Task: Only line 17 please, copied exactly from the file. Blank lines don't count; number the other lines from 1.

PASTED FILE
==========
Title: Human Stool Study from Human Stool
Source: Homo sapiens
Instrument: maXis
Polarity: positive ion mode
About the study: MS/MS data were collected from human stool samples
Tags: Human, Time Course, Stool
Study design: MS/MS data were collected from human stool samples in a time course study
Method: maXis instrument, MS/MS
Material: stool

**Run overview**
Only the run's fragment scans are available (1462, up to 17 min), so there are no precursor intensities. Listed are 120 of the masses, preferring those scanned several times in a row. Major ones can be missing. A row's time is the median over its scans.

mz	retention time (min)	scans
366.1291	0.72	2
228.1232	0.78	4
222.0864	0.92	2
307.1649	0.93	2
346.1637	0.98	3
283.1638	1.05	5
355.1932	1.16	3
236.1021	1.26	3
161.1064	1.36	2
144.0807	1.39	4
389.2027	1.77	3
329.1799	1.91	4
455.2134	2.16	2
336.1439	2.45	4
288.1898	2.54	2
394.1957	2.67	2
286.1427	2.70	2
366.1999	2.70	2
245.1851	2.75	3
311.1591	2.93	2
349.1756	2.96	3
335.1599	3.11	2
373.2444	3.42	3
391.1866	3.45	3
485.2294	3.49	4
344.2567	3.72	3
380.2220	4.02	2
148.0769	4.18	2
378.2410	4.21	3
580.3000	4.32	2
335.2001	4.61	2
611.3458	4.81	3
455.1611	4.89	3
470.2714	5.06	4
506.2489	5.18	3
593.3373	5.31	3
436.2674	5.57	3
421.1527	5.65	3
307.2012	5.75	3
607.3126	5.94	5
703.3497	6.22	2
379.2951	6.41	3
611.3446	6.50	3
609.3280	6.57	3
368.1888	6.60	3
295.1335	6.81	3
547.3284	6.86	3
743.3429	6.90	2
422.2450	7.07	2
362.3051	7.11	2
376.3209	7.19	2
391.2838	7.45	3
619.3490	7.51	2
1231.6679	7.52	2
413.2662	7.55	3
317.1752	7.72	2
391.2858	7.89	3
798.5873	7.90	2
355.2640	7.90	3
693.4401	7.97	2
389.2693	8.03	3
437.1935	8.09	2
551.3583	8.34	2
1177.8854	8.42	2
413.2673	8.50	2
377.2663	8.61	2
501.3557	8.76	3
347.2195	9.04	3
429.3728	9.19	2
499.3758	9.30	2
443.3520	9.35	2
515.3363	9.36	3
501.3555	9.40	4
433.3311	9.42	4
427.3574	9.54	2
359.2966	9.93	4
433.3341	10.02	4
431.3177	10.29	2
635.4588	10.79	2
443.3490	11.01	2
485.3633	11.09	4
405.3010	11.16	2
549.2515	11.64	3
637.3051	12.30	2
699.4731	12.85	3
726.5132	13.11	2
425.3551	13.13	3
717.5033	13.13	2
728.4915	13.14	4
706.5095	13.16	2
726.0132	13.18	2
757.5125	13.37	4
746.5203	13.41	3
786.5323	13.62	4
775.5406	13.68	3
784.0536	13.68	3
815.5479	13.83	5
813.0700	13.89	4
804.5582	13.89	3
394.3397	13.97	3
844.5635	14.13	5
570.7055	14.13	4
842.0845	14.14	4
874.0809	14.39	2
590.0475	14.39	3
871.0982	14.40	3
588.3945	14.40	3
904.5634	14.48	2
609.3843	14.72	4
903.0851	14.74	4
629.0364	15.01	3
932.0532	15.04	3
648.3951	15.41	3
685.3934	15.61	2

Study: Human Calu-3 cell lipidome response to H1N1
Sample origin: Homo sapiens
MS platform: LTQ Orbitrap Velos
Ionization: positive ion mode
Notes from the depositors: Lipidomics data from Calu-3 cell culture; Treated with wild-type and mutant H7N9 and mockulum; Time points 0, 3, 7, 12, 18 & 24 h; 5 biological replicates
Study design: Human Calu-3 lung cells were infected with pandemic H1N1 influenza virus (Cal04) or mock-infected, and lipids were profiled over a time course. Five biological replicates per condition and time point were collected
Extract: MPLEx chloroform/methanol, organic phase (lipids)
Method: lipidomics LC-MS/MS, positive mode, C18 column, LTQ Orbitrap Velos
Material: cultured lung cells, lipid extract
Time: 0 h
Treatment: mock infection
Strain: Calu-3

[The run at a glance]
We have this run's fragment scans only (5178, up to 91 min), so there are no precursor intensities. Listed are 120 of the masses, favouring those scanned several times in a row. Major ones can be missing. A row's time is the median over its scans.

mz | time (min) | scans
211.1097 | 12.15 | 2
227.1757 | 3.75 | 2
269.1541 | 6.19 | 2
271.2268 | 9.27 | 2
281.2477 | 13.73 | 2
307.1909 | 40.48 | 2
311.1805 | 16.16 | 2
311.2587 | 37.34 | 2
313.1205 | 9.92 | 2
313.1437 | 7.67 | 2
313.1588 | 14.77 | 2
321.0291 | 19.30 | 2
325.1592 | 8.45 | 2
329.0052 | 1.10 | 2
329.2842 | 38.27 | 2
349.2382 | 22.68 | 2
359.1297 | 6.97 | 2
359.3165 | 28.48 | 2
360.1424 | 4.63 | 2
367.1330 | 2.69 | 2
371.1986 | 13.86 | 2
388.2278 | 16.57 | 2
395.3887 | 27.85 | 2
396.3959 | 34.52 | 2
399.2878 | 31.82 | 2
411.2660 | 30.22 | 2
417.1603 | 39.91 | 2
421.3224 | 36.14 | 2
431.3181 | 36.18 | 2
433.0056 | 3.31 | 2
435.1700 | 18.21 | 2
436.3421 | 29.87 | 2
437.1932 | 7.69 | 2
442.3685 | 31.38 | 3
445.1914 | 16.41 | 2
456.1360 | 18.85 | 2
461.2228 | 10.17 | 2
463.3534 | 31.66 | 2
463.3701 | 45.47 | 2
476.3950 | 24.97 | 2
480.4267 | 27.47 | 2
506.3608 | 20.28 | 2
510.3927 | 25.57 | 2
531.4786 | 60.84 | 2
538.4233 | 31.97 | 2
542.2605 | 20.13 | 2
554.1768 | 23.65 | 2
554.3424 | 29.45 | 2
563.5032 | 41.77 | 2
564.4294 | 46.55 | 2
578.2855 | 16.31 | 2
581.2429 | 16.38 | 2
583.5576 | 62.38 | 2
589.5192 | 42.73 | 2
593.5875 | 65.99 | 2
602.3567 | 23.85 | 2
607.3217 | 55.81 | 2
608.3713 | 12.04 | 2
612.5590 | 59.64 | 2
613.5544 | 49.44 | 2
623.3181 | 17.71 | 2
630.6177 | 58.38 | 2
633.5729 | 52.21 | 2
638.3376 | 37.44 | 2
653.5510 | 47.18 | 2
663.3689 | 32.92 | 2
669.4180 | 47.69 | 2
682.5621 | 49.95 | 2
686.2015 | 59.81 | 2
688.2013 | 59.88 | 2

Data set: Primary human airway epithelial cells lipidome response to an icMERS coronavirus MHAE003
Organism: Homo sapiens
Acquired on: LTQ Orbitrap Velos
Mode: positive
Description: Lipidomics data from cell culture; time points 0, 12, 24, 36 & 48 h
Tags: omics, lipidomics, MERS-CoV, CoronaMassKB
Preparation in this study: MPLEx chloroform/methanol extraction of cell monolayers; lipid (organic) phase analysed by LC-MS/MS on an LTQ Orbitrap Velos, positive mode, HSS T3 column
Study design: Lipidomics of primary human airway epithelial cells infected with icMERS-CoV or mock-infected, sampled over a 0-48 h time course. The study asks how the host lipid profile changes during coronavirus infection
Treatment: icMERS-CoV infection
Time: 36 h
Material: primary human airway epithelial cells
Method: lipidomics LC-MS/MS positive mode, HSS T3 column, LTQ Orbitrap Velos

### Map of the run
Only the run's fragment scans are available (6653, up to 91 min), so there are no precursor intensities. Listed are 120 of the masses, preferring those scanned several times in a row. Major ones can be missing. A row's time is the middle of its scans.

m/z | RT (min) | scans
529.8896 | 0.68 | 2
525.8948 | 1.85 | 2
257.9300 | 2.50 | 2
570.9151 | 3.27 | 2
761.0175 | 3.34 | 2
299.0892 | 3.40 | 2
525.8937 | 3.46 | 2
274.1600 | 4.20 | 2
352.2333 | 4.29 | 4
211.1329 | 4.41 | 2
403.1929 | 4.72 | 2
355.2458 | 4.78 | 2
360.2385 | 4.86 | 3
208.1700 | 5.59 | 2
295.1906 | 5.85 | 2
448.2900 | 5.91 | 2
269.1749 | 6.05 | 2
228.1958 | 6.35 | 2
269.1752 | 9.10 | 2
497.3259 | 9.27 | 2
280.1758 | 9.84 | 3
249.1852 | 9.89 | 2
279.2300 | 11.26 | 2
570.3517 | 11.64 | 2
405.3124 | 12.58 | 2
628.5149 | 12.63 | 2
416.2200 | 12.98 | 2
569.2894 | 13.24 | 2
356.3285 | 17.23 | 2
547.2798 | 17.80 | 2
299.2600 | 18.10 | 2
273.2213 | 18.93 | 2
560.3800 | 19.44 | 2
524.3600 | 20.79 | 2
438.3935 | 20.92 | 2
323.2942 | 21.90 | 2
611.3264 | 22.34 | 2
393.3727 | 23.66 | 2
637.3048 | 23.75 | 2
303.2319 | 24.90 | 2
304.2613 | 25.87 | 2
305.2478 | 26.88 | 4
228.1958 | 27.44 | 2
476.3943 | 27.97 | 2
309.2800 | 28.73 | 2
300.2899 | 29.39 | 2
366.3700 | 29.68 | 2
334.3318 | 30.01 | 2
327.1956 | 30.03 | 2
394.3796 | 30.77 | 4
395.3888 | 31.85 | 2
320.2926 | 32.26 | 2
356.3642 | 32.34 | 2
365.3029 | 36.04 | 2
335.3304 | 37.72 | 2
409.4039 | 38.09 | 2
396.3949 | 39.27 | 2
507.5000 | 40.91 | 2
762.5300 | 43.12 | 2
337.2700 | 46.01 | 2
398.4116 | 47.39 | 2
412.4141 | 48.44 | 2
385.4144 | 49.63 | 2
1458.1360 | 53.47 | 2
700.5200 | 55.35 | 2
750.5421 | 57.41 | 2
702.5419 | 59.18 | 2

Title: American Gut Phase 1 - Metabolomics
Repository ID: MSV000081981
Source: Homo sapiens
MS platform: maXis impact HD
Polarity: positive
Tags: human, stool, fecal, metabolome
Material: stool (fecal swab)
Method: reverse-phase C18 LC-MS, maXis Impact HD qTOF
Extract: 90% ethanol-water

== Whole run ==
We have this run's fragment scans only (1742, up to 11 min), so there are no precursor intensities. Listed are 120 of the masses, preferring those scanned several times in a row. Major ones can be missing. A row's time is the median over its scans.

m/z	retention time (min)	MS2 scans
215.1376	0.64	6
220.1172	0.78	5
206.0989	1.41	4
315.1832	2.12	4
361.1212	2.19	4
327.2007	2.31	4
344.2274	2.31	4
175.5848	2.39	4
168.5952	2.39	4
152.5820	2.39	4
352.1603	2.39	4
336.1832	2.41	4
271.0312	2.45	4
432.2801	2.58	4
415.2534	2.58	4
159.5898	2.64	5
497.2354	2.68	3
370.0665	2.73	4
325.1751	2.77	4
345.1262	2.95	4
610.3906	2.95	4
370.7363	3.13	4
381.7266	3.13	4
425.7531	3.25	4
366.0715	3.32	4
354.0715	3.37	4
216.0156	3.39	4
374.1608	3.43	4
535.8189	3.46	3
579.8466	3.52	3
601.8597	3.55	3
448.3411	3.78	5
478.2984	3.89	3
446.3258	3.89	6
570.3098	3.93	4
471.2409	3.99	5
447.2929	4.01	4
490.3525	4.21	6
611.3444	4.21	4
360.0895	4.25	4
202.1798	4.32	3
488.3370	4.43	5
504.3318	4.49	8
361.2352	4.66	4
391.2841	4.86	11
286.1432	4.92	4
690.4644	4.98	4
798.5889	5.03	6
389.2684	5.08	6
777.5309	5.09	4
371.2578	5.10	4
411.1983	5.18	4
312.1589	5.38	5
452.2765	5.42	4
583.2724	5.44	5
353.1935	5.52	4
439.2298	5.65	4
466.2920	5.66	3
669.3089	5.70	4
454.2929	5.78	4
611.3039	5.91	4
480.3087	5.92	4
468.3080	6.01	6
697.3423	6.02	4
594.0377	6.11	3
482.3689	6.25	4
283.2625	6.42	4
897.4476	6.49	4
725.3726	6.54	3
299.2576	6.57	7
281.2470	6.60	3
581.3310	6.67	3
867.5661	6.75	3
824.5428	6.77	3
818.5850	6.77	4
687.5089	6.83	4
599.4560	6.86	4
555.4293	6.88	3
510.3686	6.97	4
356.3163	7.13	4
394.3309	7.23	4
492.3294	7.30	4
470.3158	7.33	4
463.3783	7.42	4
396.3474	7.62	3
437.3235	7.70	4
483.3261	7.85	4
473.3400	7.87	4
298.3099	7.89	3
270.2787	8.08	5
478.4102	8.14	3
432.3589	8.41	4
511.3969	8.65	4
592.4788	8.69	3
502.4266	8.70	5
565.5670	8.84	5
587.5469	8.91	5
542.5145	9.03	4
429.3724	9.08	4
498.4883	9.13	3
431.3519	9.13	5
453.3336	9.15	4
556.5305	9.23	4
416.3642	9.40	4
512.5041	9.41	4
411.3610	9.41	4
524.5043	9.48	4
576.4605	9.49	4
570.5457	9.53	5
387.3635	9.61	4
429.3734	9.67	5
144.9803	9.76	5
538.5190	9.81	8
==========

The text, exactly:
346.1637	0.98	3